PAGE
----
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thank you, julie chu, from the commission of women. there are vaginas around? i am marily mondejar. i am one of the organizers of the event tonight. and i am a survivor of domestic violence. i rise tonight because when i was 22 years old i did not know that i could leave my abusive marriage. i rise tonight because when i was 26 years old i did not know that there were countless other women suffering like me. i rise tonight because i did not know that my children and i could have a life without fear and violence. i rise tonight because it took me many, many years with the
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help of community members before i was able to tell anyone about the violence and to ask for help. i rise tonight because tonight i know that what happened to me was not my fault. [applause] i demand tonight and every night that we as a community of loving and caring people speak up and extend help when we see or hear about violence against women and girls. i demand tonight and every night that we as a community, we as a community of loud and strong activists will shout enough. enough. stop the violence now. i demand tonight and every night that we as a community confront a problem such as violence against women with continuous and rigorous analysis of existing protocols with creative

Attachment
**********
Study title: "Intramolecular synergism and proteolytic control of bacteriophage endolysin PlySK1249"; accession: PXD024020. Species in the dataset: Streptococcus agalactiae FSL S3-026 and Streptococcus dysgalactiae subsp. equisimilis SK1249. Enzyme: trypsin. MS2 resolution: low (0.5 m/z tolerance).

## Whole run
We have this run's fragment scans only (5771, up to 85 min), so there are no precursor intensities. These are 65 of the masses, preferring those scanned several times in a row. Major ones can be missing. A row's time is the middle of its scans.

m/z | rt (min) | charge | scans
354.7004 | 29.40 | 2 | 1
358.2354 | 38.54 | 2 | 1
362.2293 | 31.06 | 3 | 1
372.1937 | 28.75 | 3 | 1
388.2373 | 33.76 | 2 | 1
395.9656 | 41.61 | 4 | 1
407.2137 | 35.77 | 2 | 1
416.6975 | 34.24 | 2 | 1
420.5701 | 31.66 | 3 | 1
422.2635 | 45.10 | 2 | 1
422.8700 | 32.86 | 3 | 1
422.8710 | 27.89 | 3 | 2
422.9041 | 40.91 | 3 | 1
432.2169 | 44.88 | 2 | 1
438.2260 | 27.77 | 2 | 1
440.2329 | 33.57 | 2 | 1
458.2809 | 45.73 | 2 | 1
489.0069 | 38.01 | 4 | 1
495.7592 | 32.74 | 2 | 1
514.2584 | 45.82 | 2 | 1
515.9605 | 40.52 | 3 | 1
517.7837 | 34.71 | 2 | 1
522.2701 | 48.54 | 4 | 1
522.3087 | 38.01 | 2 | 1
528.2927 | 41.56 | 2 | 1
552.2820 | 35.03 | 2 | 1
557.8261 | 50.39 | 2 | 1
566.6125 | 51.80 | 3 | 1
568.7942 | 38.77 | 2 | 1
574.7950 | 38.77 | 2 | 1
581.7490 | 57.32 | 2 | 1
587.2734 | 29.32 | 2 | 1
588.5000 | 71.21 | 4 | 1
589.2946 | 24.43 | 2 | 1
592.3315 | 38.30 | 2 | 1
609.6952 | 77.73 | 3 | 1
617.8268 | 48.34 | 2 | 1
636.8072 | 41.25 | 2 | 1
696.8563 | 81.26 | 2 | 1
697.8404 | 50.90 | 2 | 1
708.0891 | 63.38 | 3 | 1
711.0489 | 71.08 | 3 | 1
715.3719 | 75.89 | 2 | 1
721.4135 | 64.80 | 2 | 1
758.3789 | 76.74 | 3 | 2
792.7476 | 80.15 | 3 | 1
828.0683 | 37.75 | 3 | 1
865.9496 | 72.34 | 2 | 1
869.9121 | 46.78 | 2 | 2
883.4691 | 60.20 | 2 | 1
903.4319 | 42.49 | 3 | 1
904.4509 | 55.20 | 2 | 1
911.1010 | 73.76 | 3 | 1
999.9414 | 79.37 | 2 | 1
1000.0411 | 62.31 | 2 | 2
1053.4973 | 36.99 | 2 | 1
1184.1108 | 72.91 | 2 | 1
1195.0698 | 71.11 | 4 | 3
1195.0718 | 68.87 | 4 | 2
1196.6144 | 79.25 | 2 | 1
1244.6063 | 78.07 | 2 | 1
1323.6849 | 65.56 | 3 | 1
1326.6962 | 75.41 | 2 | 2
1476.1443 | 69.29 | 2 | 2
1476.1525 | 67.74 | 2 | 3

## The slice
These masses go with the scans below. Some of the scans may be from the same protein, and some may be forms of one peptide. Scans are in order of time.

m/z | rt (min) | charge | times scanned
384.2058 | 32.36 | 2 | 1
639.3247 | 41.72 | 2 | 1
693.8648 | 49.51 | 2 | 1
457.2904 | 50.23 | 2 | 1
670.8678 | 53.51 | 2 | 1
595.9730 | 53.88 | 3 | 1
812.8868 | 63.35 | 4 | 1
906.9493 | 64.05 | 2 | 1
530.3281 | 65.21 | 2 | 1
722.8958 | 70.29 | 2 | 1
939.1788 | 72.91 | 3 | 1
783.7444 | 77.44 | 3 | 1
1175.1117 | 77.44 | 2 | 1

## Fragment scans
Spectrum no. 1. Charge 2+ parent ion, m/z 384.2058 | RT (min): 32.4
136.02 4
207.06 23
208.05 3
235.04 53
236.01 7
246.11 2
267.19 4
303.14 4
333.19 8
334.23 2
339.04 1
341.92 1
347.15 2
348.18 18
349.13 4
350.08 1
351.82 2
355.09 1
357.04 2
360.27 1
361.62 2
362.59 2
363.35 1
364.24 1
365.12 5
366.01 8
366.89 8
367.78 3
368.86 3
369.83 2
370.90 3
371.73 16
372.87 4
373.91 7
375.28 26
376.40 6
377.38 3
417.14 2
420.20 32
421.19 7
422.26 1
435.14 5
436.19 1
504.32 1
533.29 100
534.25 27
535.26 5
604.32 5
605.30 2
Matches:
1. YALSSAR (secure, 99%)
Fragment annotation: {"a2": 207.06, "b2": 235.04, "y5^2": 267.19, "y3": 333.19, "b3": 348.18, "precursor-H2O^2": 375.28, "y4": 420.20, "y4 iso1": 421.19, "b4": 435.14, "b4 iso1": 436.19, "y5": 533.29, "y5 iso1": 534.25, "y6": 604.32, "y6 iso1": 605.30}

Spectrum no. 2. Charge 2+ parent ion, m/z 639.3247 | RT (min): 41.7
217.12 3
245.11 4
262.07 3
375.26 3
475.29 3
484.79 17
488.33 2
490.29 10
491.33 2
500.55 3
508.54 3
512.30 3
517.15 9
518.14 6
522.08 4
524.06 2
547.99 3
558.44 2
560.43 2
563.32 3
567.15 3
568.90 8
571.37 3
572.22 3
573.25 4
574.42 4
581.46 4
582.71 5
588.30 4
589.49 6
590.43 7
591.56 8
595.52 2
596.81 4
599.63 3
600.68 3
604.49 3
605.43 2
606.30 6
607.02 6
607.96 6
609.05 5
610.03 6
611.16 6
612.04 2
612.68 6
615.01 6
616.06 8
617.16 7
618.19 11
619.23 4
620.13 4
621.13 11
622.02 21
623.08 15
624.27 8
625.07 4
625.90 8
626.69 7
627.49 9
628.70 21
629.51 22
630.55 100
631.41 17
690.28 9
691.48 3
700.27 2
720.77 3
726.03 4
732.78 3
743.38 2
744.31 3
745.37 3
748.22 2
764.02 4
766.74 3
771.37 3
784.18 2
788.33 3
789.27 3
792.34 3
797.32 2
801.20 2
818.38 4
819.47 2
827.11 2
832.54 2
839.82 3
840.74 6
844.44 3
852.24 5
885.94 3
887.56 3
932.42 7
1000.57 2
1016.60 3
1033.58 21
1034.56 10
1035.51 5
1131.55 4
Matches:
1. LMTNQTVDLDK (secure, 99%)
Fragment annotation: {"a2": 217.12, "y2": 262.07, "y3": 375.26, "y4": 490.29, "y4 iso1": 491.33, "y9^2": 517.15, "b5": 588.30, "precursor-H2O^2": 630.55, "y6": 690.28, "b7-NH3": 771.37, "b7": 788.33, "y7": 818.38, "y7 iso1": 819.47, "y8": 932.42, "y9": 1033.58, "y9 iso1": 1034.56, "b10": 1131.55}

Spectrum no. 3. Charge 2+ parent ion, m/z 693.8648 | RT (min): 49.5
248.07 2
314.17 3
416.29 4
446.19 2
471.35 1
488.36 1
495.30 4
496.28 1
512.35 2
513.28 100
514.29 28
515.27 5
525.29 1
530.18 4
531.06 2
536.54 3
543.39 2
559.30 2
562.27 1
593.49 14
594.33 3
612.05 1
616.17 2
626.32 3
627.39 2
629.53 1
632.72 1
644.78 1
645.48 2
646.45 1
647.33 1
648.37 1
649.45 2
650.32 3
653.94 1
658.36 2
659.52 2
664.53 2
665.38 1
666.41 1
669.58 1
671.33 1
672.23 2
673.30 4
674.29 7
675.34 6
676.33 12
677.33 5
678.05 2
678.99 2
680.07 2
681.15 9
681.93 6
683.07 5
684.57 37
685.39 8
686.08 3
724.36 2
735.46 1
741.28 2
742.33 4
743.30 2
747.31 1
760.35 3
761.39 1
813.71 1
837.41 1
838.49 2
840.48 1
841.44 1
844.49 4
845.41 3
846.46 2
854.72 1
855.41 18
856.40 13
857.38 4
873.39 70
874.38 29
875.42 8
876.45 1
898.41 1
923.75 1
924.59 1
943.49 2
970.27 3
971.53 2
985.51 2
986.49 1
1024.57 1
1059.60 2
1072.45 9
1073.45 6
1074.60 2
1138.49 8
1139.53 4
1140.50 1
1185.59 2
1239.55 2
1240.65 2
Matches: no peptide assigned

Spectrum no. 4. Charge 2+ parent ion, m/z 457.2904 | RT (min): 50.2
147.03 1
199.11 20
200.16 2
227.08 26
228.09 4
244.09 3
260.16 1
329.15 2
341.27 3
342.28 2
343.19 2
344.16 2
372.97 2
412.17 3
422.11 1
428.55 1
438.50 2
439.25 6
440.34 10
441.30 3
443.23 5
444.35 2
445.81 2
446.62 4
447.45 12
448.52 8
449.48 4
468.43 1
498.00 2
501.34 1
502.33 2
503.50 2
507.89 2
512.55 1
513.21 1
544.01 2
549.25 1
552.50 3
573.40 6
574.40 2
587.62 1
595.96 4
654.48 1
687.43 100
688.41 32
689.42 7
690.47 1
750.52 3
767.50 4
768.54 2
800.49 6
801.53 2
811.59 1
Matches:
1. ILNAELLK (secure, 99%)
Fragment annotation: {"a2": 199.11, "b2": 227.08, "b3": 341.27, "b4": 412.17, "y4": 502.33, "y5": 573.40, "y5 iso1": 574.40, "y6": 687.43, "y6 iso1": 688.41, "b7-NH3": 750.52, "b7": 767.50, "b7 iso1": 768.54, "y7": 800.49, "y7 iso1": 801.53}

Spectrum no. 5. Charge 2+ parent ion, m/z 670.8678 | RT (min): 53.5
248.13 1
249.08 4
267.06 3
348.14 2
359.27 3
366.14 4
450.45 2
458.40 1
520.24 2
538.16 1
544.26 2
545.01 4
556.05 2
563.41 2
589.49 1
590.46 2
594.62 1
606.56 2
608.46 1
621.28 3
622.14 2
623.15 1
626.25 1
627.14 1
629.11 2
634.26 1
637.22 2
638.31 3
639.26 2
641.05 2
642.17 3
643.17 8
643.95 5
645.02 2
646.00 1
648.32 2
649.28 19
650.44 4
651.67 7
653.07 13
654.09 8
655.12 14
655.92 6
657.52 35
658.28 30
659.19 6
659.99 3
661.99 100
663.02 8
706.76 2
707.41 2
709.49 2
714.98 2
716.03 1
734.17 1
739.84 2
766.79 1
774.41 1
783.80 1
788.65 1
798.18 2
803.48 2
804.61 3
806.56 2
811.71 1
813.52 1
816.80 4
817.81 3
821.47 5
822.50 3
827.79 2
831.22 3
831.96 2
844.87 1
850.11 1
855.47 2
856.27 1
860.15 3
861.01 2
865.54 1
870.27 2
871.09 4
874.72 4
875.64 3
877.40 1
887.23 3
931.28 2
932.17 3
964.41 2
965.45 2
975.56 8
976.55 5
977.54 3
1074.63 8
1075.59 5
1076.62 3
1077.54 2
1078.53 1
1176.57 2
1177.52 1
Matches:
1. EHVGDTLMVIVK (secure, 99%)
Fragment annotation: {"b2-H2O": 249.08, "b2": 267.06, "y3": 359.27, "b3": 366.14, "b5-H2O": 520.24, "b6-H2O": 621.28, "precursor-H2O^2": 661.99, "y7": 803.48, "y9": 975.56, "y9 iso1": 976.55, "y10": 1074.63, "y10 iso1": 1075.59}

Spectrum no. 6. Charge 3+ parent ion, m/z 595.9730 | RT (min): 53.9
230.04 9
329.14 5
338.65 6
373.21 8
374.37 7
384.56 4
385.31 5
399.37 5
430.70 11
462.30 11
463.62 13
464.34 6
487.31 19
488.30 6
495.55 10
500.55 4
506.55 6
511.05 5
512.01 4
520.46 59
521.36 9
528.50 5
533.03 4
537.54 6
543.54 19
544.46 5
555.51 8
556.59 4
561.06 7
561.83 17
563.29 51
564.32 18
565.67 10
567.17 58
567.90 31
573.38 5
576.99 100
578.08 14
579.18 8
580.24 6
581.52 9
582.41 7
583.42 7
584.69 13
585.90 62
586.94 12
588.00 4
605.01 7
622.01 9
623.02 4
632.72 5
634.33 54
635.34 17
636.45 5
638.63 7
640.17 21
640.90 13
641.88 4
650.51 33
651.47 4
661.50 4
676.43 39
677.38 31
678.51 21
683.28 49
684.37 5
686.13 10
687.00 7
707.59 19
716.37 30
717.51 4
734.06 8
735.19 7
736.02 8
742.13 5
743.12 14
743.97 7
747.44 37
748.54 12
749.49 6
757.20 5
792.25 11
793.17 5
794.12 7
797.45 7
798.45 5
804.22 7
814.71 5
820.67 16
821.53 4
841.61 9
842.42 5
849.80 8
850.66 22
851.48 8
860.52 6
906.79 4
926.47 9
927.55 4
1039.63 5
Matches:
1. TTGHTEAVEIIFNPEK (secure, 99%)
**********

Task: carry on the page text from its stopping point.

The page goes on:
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thinking and with courage to introduce new paradigms like what eve and v-day has done today with one billion rising worldwide. an action that has shifted our consciousness about violence against women and girls. i demand tonight and every night that a community of mothers and fathers and aunts and uncles and grandmas and grandpas and sons and daughters and friends, that we create a true change and stand together with women and girls of san francisco. and i dance tonight in the memory of claire joyce tempongko, a 28-year-old filipino woman that was murdered in front of her two young children. and i dance tonight in memory of terance casko that was beat by her iraq boyfriend on her birthday because she wanted to leave her abusive marriage.